The Association for Cultural Equity (ACE) was founded by Alan Lomax to explore and preserve the world's expressive traditions with humanistic commitment and scientific engagement. ACE was registered as a charitable organization in the State of New York in 1983, and is housed at New York City's Hunter College.
"It still remains for us to learn how we can put our magnificent mass communications technology at the service of each and every branch of the human family." - Alan Lomax
Inspired by the example set by Alan Lomax, our mission is to stimulate cultural equity through preservation, research, and dissemination of the world's traditional music, and to reconnect people and communities with their creative heritage.
Alan Lomax was a musicologist, writer and producer who spent his life researching and promoting unrecorded and unrecognized music, dance, and oral traditions. In order to reaffirm the beauty and unique value of folk traditions to their source communities and on the world stage, he developed a feedback approach to research, archiving, and dissemination. A tireless advocate, Lomax attempted to influence government policy on arts and culture at every level and addressed a white paper on national cultural policy to the National Endowment for the Humanities, stressing the need to support local, regional, and immigrant folklife. In 1972 UNESCO published his influential “Appeal for Cultural Equity” arguing the right of every culture to safeguard, express, and develop its artistic and expressive heritage.
After Lomax's retirement in 1996, his daughter, Anna Lomax Wood, undertook the preservation and dissemination of his legacy at the Association for Cultural Equity. The American Folklife Center of the Library of Congress and ACE forged a unique partnership, by which the Library acquired Lomax's original collections, and ACE put them into wide circulation.
WHAT WE DO
ACE is custodian of the Alan Lomax Archive, a priceless collection of recorded music, dance, and the spoken word. Our mission is to facilitate cultural equity through preservation, publication, and repatriation of our materials. We practice cultural feedback by freely distributing thousands of recordings, photos and videos through our website and various social networking outlets, and in partnership with institutional and educational partners. Through our record label label and in collaboration with other labels and cultural institutions we maintain an active publishing arm. ACE repatriates artists' rights and royalties to their estates and families, and returns our media collections to those who created them and their places of origin.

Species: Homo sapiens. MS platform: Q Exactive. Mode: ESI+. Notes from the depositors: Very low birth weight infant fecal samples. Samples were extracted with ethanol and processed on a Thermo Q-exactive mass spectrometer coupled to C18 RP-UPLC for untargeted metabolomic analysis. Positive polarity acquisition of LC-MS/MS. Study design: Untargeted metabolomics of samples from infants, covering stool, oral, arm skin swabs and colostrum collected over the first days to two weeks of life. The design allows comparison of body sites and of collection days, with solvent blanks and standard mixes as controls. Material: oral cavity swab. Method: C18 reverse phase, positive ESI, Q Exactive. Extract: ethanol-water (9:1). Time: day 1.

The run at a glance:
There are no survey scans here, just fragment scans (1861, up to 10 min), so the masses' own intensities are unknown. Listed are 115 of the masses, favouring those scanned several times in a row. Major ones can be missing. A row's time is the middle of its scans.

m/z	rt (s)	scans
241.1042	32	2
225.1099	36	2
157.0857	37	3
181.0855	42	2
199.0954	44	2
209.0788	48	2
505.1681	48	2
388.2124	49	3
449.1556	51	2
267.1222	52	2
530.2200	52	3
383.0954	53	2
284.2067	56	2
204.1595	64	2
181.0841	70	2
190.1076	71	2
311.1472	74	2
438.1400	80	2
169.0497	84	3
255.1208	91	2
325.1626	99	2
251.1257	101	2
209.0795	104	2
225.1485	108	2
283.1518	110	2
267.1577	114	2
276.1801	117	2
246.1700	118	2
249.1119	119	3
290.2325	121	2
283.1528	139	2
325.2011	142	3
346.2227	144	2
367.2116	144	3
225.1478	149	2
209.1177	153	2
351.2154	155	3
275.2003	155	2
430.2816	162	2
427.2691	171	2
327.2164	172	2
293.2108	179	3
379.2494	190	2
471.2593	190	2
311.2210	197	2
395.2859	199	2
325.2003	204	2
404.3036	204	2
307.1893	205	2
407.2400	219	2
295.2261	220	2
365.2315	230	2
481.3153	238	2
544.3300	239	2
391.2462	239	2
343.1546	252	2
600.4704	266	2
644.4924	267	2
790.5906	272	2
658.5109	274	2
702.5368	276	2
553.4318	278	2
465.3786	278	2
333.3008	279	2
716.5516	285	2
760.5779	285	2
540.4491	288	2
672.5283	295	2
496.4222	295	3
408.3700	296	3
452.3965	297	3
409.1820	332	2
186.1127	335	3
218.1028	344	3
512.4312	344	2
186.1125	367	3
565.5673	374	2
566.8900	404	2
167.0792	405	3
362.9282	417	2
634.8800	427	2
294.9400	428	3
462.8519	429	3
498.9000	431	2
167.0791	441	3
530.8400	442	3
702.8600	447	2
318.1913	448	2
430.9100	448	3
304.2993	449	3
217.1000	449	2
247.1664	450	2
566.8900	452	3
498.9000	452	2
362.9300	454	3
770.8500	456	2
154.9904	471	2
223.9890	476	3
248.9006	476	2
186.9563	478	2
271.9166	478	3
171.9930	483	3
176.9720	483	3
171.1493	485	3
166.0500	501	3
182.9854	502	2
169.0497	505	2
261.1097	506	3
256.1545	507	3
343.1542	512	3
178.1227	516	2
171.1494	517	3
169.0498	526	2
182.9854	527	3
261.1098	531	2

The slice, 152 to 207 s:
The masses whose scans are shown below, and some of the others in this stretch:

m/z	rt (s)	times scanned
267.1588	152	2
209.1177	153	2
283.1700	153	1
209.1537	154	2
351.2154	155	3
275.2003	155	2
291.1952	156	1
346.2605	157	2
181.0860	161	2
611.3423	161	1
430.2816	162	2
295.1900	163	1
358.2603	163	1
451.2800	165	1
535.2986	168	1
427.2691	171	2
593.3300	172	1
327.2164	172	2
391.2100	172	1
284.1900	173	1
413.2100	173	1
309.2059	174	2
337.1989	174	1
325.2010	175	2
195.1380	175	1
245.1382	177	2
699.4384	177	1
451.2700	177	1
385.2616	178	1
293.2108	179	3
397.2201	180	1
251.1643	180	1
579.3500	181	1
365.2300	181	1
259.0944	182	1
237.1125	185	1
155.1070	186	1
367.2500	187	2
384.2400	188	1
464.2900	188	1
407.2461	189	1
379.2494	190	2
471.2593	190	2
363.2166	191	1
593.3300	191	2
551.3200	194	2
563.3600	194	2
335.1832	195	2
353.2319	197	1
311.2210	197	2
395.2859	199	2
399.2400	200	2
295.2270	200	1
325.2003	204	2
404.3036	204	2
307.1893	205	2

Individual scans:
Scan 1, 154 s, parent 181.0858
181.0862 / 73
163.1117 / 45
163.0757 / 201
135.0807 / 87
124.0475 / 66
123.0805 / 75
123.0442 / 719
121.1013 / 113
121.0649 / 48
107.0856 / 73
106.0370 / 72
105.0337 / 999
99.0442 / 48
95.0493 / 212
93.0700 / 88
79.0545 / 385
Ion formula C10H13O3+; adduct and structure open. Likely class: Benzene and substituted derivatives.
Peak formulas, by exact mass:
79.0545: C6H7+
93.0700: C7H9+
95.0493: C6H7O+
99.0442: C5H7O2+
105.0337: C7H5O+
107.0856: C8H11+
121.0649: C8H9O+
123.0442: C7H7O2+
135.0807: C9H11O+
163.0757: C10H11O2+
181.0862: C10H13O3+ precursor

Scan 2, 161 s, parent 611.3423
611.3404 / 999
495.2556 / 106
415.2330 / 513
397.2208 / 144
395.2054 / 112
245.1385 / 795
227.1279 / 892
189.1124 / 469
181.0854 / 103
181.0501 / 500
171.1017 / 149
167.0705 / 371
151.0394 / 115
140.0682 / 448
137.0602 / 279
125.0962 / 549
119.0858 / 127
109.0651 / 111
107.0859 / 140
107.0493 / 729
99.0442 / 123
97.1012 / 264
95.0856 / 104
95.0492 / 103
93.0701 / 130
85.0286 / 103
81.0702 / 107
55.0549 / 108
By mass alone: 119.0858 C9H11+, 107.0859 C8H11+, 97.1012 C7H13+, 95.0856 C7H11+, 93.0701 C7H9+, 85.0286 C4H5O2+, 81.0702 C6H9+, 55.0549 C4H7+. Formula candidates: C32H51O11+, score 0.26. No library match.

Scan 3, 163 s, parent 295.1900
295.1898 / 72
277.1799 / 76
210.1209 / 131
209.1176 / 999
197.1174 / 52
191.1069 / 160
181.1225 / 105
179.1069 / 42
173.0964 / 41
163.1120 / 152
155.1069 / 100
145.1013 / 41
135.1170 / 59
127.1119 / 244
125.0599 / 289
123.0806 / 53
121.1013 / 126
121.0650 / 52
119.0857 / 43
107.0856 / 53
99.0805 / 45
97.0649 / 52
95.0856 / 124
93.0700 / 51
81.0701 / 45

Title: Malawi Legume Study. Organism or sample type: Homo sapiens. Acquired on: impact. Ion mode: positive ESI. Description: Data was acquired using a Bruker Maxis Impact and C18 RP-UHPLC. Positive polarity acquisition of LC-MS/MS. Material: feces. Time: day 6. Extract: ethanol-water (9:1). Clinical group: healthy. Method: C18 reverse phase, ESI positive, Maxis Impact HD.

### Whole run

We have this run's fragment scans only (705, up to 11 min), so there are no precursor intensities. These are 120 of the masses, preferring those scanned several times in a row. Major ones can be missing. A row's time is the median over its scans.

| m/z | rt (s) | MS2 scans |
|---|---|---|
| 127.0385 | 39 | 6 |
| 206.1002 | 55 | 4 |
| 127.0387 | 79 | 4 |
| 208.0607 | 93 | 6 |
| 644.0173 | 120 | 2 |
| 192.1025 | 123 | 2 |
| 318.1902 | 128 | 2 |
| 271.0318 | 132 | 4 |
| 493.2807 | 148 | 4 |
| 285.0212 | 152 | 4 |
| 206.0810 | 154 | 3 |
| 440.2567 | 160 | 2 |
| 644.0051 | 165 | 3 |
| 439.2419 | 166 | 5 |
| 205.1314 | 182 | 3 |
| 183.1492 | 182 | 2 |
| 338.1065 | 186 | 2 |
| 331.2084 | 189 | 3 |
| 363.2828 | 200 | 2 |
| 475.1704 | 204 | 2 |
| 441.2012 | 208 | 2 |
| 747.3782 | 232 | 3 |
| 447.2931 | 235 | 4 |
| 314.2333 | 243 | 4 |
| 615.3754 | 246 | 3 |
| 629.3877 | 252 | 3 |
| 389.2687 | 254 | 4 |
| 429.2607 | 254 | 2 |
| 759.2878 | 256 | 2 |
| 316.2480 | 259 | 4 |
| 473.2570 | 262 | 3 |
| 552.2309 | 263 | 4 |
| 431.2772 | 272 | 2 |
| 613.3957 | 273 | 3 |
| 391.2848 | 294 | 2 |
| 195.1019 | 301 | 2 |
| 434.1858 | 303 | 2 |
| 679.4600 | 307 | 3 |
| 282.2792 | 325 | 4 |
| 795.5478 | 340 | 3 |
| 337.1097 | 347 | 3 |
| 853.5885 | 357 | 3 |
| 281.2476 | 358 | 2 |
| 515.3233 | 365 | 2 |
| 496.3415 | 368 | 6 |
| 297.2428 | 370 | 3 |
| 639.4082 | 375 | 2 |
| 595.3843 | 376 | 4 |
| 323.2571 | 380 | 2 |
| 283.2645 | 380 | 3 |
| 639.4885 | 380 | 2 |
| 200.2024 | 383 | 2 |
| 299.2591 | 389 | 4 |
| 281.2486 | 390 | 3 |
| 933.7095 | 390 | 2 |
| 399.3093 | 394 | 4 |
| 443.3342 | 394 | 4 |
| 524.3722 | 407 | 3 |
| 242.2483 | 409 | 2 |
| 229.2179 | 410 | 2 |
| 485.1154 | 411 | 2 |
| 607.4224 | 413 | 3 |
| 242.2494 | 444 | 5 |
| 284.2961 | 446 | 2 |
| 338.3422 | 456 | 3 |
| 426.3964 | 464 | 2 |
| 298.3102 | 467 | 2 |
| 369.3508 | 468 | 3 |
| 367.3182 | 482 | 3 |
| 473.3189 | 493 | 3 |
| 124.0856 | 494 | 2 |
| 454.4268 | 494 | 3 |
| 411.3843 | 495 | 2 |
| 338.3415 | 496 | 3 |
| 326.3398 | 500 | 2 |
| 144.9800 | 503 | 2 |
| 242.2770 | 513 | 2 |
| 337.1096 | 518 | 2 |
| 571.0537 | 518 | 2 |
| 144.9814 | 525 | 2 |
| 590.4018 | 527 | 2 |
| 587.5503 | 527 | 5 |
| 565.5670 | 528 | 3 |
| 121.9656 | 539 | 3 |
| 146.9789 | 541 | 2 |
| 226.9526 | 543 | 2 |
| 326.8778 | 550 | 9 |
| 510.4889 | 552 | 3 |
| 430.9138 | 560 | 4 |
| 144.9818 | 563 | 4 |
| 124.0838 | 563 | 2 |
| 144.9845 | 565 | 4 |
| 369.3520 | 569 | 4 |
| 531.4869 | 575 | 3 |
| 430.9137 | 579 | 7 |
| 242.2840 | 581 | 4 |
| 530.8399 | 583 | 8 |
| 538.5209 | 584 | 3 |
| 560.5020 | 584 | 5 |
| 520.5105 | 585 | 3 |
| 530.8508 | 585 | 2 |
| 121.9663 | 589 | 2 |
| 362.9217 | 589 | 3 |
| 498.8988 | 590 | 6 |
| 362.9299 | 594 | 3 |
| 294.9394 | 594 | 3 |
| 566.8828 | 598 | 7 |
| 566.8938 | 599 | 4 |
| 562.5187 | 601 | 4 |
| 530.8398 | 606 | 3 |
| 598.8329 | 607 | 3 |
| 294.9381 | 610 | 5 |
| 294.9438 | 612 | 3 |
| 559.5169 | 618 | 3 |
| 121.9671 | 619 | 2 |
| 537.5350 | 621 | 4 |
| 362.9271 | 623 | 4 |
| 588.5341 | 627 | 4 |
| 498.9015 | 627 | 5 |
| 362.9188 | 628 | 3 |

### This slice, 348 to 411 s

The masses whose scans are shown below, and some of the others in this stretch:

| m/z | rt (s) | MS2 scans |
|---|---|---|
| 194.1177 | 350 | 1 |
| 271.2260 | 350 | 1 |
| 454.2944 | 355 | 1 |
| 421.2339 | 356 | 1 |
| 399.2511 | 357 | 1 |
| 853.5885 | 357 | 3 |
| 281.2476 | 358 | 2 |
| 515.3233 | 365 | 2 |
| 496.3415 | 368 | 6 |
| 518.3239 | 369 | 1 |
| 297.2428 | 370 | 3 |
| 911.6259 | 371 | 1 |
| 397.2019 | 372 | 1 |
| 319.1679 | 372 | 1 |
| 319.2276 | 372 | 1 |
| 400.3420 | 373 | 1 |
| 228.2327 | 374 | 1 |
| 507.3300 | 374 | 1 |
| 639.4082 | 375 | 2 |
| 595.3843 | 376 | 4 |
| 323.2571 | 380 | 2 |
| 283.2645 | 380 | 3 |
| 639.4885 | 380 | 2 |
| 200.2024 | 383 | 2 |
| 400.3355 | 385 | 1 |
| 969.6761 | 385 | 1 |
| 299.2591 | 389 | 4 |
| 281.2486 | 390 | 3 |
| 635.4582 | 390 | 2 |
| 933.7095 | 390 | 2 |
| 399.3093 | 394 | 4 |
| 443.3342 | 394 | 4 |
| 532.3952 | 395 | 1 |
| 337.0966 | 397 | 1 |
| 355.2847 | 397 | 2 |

While we strive to make our collections accessible and meaningful to the general population, we reach out to specific regional and ethnic populations through capacity-building projects, both web-based and in on-the-ground partnerships. Regional dissemination and repatriation efforts have included collaborations with cultural centers, libraries, and universities in Alabama, South Carolina, Virginia, Mississippi, Louisiana, and the Schomburg Center for Research in Black Culture in New York City, as well as in Spain, Italy, Scotland, England, and across the Caribbean. We reach teachers and elementary through high school students through our growing roster of lesson plans, and with workshops and demonstrations.
We are currently updating and making Internet-compatible the Global Jukebox, the remarkable multi-media research and educational program spearheaded by Alan Lomax in the early 1990s. This will enable us to share the research paradigms, findings, and data of Lomax's research initiatives with musicologists, movement specialists, evolutionary anthropologists, and other scholars worldwide, as well as with the general public.
ACE's partners and collaborators include The Library of Congress, the Rock Foundation, Green Family Foundation, the Schomburg Center for Research in Black Culture, the Center for Black Music Research, the Grenadian Ministry of Tourism & Culture, Irish Traditional Music Archive, La Médiathèque Caraibe Bettino Lara, the Musée de l'Homme, and the many individual scholars and researchers whose names appear on these pages.
The Association for Cultural Equity is a 501(c)(3) not-for-profit charitable organization chartered in the State of New York.